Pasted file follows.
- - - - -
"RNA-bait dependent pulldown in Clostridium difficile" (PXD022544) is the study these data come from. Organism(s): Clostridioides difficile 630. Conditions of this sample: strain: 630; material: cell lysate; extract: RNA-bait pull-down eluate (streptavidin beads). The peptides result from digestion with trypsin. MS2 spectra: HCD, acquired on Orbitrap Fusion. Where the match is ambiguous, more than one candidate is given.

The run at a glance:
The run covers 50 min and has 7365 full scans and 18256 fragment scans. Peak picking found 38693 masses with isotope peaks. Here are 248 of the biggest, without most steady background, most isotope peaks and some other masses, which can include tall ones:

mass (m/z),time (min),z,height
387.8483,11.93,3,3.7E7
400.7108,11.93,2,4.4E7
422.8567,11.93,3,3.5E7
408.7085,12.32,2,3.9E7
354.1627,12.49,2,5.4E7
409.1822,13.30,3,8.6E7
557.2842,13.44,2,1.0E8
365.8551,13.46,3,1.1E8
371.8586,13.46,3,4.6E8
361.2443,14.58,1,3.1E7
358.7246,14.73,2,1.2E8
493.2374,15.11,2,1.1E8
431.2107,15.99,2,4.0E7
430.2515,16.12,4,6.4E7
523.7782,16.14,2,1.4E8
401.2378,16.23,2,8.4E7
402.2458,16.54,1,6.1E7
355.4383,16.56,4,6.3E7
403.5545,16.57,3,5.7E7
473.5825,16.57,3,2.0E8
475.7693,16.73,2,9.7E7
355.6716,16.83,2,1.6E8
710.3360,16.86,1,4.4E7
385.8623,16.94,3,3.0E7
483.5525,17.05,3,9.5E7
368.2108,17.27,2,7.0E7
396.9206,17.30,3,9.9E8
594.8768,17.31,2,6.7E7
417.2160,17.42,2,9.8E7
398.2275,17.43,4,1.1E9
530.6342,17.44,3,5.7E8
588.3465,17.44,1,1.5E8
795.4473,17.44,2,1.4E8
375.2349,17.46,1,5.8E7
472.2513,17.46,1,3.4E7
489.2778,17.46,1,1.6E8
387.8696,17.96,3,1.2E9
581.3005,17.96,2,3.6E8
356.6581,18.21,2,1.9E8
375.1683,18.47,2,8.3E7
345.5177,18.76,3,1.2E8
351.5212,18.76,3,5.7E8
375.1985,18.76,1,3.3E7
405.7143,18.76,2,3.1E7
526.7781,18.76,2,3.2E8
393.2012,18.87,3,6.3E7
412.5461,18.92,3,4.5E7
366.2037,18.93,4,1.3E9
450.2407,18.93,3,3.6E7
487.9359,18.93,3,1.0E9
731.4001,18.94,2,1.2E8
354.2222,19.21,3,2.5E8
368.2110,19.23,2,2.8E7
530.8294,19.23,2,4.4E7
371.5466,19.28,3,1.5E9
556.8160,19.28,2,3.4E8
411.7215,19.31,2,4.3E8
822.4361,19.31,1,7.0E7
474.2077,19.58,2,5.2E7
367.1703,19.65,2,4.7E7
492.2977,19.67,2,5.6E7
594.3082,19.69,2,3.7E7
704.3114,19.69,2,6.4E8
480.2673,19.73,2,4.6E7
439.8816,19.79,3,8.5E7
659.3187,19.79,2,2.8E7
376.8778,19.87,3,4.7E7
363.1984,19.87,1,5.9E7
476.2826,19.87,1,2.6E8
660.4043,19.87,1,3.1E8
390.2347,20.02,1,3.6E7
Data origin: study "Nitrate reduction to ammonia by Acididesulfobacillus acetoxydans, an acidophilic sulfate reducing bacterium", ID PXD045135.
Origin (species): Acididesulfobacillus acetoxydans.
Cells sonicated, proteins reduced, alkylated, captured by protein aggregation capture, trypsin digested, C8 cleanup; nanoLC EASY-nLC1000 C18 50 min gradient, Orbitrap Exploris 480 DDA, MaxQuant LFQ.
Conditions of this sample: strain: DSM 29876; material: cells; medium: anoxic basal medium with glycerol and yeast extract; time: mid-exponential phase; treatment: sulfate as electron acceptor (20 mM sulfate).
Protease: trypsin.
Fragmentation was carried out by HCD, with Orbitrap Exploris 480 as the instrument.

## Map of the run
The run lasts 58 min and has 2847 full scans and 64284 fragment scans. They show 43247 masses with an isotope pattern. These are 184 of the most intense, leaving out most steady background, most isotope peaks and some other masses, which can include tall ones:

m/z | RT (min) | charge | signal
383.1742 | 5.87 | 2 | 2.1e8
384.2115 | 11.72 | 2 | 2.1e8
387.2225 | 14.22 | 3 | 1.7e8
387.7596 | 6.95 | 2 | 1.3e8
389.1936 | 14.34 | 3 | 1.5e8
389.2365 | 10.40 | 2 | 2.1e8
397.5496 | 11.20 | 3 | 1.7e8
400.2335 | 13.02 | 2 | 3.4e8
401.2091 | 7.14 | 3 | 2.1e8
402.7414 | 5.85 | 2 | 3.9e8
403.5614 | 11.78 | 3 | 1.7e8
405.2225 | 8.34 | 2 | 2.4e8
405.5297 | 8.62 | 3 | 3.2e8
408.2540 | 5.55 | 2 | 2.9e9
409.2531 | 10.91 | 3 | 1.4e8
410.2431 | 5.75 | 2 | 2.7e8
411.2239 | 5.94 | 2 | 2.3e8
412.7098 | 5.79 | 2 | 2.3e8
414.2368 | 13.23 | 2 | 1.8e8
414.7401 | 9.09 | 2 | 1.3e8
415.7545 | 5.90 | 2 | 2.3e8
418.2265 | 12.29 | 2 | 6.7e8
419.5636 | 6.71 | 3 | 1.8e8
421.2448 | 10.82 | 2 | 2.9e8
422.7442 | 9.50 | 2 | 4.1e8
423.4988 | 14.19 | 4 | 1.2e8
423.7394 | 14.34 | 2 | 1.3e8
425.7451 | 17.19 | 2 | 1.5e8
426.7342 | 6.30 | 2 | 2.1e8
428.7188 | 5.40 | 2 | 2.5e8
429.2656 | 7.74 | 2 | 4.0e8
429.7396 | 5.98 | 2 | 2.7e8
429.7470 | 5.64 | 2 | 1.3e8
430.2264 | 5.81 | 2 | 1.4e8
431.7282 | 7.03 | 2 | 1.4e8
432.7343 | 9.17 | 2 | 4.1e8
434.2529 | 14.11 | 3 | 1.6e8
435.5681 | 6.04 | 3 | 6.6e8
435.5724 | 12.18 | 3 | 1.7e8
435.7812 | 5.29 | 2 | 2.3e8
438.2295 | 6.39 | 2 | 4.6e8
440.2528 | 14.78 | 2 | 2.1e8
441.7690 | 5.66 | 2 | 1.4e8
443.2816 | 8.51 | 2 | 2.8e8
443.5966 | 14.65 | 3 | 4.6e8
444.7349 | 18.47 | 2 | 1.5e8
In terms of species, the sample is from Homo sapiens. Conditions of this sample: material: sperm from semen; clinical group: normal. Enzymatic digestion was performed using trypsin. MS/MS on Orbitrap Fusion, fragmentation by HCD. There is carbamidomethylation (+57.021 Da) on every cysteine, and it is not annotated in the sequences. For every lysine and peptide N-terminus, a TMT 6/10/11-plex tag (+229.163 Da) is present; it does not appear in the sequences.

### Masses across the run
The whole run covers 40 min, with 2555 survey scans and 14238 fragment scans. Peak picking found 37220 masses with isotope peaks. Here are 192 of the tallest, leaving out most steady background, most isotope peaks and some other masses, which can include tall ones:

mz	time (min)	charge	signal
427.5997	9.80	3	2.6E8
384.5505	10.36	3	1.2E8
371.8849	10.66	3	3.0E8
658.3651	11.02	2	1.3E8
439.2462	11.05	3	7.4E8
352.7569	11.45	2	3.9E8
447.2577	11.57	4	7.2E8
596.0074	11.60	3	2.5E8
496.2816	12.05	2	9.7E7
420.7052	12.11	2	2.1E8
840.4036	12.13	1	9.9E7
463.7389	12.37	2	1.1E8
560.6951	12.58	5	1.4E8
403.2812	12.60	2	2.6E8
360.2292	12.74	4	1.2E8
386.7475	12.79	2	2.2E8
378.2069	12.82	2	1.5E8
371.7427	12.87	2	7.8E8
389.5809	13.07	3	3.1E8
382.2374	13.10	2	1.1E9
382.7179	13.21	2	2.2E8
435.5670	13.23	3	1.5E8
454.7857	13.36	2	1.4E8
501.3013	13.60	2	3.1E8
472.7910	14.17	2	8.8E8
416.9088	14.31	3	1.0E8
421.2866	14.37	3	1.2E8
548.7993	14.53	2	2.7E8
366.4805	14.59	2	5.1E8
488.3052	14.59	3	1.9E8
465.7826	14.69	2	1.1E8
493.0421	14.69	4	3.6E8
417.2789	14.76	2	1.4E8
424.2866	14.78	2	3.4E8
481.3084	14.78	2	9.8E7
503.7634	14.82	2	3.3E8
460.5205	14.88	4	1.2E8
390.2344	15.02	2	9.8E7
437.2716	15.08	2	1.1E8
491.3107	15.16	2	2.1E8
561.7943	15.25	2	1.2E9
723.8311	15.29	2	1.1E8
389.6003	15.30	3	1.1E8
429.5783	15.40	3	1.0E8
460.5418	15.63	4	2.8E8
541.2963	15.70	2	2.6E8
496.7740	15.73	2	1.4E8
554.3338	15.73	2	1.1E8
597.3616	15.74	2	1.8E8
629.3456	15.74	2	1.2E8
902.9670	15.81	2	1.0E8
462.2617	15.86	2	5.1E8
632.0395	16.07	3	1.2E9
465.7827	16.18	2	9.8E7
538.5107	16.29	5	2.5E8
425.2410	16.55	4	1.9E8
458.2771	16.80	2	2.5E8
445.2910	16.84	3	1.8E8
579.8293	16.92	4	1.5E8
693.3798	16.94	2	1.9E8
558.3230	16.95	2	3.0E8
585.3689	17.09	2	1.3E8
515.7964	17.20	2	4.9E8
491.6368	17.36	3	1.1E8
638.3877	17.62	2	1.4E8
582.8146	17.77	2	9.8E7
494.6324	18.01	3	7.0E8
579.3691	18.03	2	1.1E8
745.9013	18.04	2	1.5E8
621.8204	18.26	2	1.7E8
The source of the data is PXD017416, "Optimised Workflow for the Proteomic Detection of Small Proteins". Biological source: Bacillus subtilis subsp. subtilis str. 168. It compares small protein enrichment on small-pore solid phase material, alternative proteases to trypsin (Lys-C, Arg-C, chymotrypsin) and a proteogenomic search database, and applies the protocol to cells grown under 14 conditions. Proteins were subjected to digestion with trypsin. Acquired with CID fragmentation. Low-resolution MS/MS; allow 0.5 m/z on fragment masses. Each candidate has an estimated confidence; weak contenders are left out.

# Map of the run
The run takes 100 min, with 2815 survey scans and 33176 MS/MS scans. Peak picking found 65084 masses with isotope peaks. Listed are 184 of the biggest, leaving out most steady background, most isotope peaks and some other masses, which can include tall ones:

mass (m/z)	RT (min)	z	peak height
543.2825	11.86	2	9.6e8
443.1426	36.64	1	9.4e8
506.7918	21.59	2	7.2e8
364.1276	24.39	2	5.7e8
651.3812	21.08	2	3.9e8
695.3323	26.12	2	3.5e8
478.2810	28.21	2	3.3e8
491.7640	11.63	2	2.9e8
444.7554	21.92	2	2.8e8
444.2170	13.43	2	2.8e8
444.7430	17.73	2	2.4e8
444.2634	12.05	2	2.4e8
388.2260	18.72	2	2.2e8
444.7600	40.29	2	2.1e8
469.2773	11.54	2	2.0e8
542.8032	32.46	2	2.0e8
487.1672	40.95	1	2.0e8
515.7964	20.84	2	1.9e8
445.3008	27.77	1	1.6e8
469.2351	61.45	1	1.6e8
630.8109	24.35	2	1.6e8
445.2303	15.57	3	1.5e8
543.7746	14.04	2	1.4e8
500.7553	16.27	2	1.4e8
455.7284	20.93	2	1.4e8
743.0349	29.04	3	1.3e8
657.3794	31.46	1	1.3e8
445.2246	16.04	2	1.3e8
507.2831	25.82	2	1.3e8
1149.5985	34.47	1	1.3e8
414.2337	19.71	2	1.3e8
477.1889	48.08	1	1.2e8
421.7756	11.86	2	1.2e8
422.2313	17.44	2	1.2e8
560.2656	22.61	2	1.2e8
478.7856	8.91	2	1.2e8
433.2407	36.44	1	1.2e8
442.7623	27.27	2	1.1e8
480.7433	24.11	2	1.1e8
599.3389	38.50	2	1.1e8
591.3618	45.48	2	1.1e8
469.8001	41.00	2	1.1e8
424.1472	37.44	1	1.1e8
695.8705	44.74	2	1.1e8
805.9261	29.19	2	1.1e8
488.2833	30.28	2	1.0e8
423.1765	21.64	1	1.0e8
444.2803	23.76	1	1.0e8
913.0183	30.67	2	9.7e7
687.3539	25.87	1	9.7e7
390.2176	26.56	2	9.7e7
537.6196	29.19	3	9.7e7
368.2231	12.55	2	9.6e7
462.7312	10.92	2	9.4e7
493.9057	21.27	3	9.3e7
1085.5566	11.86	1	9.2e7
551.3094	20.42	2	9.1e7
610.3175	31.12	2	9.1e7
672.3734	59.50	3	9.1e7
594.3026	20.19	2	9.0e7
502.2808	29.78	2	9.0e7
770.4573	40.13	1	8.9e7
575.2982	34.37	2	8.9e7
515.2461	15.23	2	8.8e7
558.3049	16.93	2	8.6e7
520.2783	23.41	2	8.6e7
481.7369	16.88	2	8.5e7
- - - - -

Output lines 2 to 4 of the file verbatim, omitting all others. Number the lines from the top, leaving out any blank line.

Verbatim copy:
The run at a glance:
The run covers 50 min and has 7365 full scans and 18256 fragment scans. Peak picking found 38693 masses with isotope peaks. Here are 248 of the biggest, without most steady background, most isotope peaks and some other masses, which can include tall ones:

mass (m/z),time (min),z,height